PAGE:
But since his early days as a porn peddler, he branched out into selling anime and manga, becoming quite a self-declared authority on the subject. Payne now drones on about anime subjects on the Japundit blog. And here is where we tangled again.

Peter Payne wrote an absolutely absurd article about how Japanese people can’t deal with their memories from World War II except through the metaphor of anime and manga. When I paraphrase his argument this way, I convey it far more clearly and concisely than he did in the original article. Let me quote the paragraph that set me off:

If you asked Japanese who they considered the most respected “military heroes” of the country were, you might find some who would answer Amuro Rei or Bright Noah or Captain Okita/Captain Avatar, the legendary characters from these war-oriented anime series.

I responded:

When I ask my Japanese friends who are the greatest Japanese war heroes, they tell me stories of Oda Nobunaga, Toyoyomi Hideyoshi, Takeda Shingen etc. Not a single one of them has ever cited imaginary warriors from anime.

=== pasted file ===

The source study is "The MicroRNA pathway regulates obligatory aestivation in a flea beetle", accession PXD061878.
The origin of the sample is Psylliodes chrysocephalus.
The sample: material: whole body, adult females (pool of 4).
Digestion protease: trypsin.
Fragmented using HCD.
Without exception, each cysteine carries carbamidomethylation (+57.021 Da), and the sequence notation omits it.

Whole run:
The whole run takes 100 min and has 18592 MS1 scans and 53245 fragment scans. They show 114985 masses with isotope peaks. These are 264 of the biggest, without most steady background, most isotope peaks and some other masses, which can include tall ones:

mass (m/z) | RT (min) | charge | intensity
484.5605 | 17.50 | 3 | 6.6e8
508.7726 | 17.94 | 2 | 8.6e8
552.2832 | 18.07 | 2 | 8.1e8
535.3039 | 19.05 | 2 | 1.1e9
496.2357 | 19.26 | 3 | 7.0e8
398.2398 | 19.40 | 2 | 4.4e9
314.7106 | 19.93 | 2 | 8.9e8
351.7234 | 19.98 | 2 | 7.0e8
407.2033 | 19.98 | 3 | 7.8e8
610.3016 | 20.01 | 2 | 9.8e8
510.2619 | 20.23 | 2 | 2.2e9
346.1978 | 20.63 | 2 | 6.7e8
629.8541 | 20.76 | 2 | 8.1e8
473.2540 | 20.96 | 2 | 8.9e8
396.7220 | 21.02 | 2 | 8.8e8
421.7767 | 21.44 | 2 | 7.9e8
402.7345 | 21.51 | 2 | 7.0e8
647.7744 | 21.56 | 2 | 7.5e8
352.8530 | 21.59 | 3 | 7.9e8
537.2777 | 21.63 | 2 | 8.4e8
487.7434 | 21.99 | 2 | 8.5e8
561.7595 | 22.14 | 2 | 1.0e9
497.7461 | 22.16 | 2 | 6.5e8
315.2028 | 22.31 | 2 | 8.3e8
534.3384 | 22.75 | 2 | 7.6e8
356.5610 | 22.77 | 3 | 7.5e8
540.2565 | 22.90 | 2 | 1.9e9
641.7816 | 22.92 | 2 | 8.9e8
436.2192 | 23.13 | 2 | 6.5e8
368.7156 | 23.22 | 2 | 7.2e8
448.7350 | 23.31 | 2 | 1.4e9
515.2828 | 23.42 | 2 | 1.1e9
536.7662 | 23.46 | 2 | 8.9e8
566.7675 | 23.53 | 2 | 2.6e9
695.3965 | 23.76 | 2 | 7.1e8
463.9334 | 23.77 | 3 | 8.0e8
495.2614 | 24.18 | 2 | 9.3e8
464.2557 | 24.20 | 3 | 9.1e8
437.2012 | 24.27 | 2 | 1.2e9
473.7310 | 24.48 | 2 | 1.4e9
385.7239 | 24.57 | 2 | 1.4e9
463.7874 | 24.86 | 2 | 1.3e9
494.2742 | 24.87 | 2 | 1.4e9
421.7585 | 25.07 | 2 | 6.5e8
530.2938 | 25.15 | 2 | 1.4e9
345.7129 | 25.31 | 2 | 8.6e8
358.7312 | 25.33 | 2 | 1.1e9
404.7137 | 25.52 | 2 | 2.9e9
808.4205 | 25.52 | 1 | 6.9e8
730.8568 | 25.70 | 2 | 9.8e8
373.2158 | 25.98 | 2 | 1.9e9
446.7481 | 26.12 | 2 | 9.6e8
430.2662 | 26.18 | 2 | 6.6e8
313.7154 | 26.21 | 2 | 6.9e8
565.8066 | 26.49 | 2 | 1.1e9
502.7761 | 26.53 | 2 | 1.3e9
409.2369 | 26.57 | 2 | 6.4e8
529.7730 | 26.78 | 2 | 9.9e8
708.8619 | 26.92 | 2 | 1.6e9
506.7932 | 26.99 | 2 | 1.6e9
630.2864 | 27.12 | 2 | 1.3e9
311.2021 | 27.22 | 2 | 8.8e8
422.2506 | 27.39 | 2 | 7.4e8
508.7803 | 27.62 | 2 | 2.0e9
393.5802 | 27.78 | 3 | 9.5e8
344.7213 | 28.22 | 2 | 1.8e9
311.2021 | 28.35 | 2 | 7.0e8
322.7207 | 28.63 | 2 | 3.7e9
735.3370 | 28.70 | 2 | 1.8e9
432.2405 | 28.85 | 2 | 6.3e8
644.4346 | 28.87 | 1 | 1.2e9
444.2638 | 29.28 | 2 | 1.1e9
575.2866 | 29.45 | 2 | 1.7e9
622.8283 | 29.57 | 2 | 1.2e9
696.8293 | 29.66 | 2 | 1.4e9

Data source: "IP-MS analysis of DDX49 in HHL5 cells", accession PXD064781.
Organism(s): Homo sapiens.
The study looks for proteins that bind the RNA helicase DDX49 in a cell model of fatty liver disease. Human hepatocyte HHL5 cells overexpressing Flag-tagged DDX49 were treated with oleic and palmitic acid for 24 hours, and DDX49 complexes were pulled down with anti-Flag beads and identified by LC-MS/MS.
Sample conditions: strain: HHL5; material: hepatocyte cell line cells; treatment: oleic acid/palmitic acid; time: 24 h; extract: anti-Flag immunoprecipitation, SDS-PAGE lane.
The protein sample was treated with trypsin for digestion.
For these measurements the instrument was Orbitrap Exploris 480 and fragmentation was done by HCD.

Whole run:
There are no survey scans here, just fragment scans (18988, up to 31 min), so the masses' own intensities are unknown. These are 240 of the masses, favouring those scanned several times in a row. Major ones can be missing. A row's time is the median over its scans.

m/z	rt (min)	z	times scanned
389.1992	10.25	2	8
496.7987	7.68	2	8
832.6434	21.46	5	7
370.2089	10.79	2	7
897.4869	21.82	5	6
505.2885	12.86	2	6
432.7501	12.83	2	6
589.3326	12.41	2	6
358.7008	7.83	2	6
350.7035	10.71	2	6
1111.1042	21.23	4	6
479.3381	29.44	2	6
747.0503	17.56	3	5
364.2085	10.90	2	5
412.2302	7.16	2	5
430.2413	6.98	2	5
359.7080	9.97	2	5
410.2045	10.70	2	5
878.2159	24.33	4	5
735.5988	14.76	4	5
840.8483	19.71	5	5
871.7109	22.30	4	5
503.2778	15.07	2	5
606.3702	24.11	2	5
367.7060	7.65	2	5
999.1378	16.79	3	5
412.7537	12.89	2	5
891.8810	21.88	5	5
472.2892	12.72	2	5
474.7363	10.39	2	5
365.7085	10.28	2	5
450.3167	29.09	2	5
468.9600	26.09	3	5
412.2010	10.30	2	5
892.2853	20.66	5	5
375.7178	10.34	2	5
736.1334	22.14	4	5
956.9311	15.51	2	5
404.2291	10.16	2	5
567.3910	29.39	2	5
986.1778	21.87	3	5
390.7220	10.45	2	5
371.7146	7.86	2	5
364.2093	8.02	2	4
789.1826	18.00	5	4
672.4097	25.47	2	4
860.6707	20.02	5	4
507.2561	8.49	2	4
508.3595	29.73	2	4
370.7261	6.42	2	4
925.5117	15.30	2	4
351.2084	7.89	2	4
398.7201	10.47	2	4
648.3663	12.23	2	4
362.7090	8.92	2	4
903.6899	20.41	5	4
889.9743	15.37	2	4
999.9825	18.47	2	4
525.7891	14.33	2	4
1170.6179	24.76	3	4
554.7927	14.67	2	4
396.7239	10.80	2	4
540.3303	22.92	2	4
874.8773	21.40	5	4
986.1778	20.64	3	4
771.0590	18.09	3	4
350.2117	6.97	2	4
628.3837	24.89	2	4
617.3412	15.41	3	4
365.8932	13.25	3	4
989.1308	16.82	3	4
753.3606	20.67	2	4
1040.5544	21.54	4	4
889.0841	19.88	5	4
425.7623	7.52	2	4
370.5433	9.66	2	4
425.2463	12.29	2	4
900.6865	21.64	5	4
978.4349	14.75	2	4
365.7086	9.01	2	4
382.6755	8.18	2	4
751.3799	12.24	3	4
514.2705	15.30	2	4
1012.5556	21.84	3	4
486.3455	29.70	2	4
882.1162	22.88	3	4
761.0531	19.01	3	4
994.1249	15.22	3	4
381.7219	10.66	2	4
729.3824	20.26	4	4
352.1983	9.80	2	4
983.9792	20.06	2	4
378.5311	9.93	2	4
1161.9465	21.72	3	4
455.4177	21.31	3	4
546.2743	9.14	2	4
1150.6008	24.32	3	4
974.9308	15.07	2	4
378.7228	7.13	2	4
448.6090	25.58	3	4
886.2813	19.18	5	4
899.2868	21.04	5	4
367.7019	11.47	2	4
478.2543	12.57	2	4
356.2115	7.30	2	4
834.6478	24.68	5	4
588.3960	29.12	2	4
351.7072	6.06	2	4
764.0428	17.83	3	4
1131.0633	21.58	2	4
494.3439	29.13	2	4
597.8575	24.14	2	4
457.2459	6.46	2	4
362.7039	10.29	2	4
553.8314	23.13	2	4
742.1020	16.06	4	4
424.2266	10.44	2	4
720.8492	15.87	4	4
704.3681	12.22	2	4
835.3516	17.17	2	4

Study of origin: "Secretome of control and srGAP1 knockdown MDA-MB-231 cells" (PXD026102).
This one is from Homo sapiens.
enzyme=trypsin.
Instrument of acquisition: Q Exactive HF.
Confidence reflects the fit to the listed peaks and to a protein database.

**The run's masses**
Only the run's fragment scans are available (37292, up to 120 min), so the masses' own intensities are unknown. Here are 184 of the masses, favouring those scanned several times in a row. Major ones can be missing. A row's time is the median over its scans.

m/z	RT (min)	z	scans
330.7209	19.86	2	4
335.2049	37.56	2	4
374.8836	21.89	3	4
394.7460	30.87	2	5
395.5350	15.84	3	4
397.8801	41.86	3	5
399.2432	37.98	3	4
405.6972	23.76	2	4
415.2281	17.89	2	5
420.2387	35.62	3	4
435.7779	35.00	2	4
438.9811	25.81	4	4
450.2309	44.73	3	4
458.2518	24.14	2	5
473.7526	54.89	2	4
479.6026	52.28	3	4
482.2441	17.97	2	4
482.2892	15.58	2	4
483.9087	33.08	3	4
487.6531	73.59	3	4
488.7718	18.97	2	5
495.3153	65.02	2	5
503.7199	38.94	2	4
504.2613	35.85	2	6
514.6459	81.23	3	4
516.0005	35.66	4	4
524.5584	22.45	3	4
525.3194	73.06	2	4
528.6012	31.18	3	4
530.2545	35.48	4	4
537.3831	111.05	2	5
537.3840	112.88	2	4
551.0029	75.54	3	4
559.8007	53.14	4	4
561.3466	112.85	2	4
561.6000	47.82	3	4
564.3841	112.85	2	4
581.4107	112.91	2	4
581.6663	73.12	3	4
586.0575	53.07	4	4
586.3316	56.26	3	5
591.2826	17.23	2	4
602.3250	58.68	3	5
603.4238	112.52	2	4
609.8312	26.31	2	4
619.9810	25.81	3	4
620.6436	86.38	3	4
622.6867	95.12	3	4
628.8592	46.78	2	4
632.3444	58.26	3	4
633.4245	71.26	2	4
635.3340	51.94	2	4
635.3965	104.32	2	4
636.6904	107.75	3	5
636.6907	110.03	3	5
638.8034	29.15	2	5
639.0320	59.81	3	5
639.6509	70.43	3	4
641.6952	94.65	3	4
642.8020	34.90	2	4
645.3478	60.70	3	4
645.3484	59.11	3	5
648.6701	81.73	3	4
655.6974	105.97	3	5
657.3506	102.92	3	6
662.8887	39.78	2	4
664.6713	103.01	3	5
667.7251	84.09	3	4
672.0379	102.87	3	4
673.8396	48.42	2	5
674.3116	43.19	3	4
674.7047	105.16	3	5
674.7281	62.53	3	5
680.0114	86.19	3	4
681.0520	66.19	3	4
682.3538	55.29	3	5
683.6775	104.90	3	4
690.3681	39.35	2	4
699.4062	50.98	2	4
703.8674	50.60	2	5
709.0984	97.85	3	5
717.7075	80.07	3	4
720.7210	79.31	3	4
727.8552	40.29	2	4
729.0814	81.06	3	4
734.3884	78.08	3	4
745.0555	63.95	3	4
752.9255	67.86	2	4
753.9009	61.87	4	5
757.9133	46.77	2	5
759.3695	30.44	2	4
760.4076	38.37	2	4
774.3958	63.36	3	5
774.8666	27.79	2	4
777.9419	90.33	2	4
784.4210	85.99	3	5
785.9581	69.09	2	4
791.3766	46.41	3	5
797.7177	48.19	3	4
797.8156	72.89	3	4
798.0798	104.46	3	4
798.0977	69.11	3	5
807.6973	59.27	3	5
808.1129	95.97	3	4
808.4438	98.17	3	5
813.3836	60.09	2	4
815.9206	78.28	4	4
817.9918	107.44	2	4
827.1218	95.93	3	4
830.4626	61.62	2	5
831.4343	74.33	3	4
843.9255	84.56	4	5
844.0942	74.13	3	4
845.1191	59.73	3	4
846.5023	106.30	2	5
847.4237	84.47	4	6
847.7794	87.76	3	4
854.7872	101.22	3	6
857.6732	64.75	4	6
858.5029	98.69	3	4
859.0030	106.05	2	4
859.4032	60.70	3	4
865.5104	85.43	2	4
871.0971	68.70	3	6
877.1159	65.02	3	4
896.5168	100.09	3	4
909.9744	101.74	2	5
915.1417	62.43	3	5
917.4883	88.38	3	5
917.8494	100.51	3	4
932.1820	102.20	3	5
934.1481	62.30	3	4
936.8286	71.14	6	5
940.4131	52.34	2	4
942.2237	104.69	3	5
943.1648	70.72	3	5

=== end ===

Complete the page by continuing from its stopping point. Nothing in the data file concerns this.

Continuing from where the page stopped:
I suppose it depends on who you hang out with. I suppose it’s only natural that if you peddle porn and manga, you have lowbrow friends. But don’t let that warp your perceptions of Japanese society as a whole.

This is my problem with anime otaku. They spend so much time watching and discussing absolutely mind-rotting drivel, attempting to make it into something far beyond what it is: lowbrow entertainment. And then they make sweeping generalizations about Japanese society based on their “insight” into the culture, as they gleaned it from cartoons. I think this is terribly offensive, I argue that it is a thinly disguised form of racism. They are stereotyping a whole culture, based on ridiculous ideas they learned from comics or other comics fans.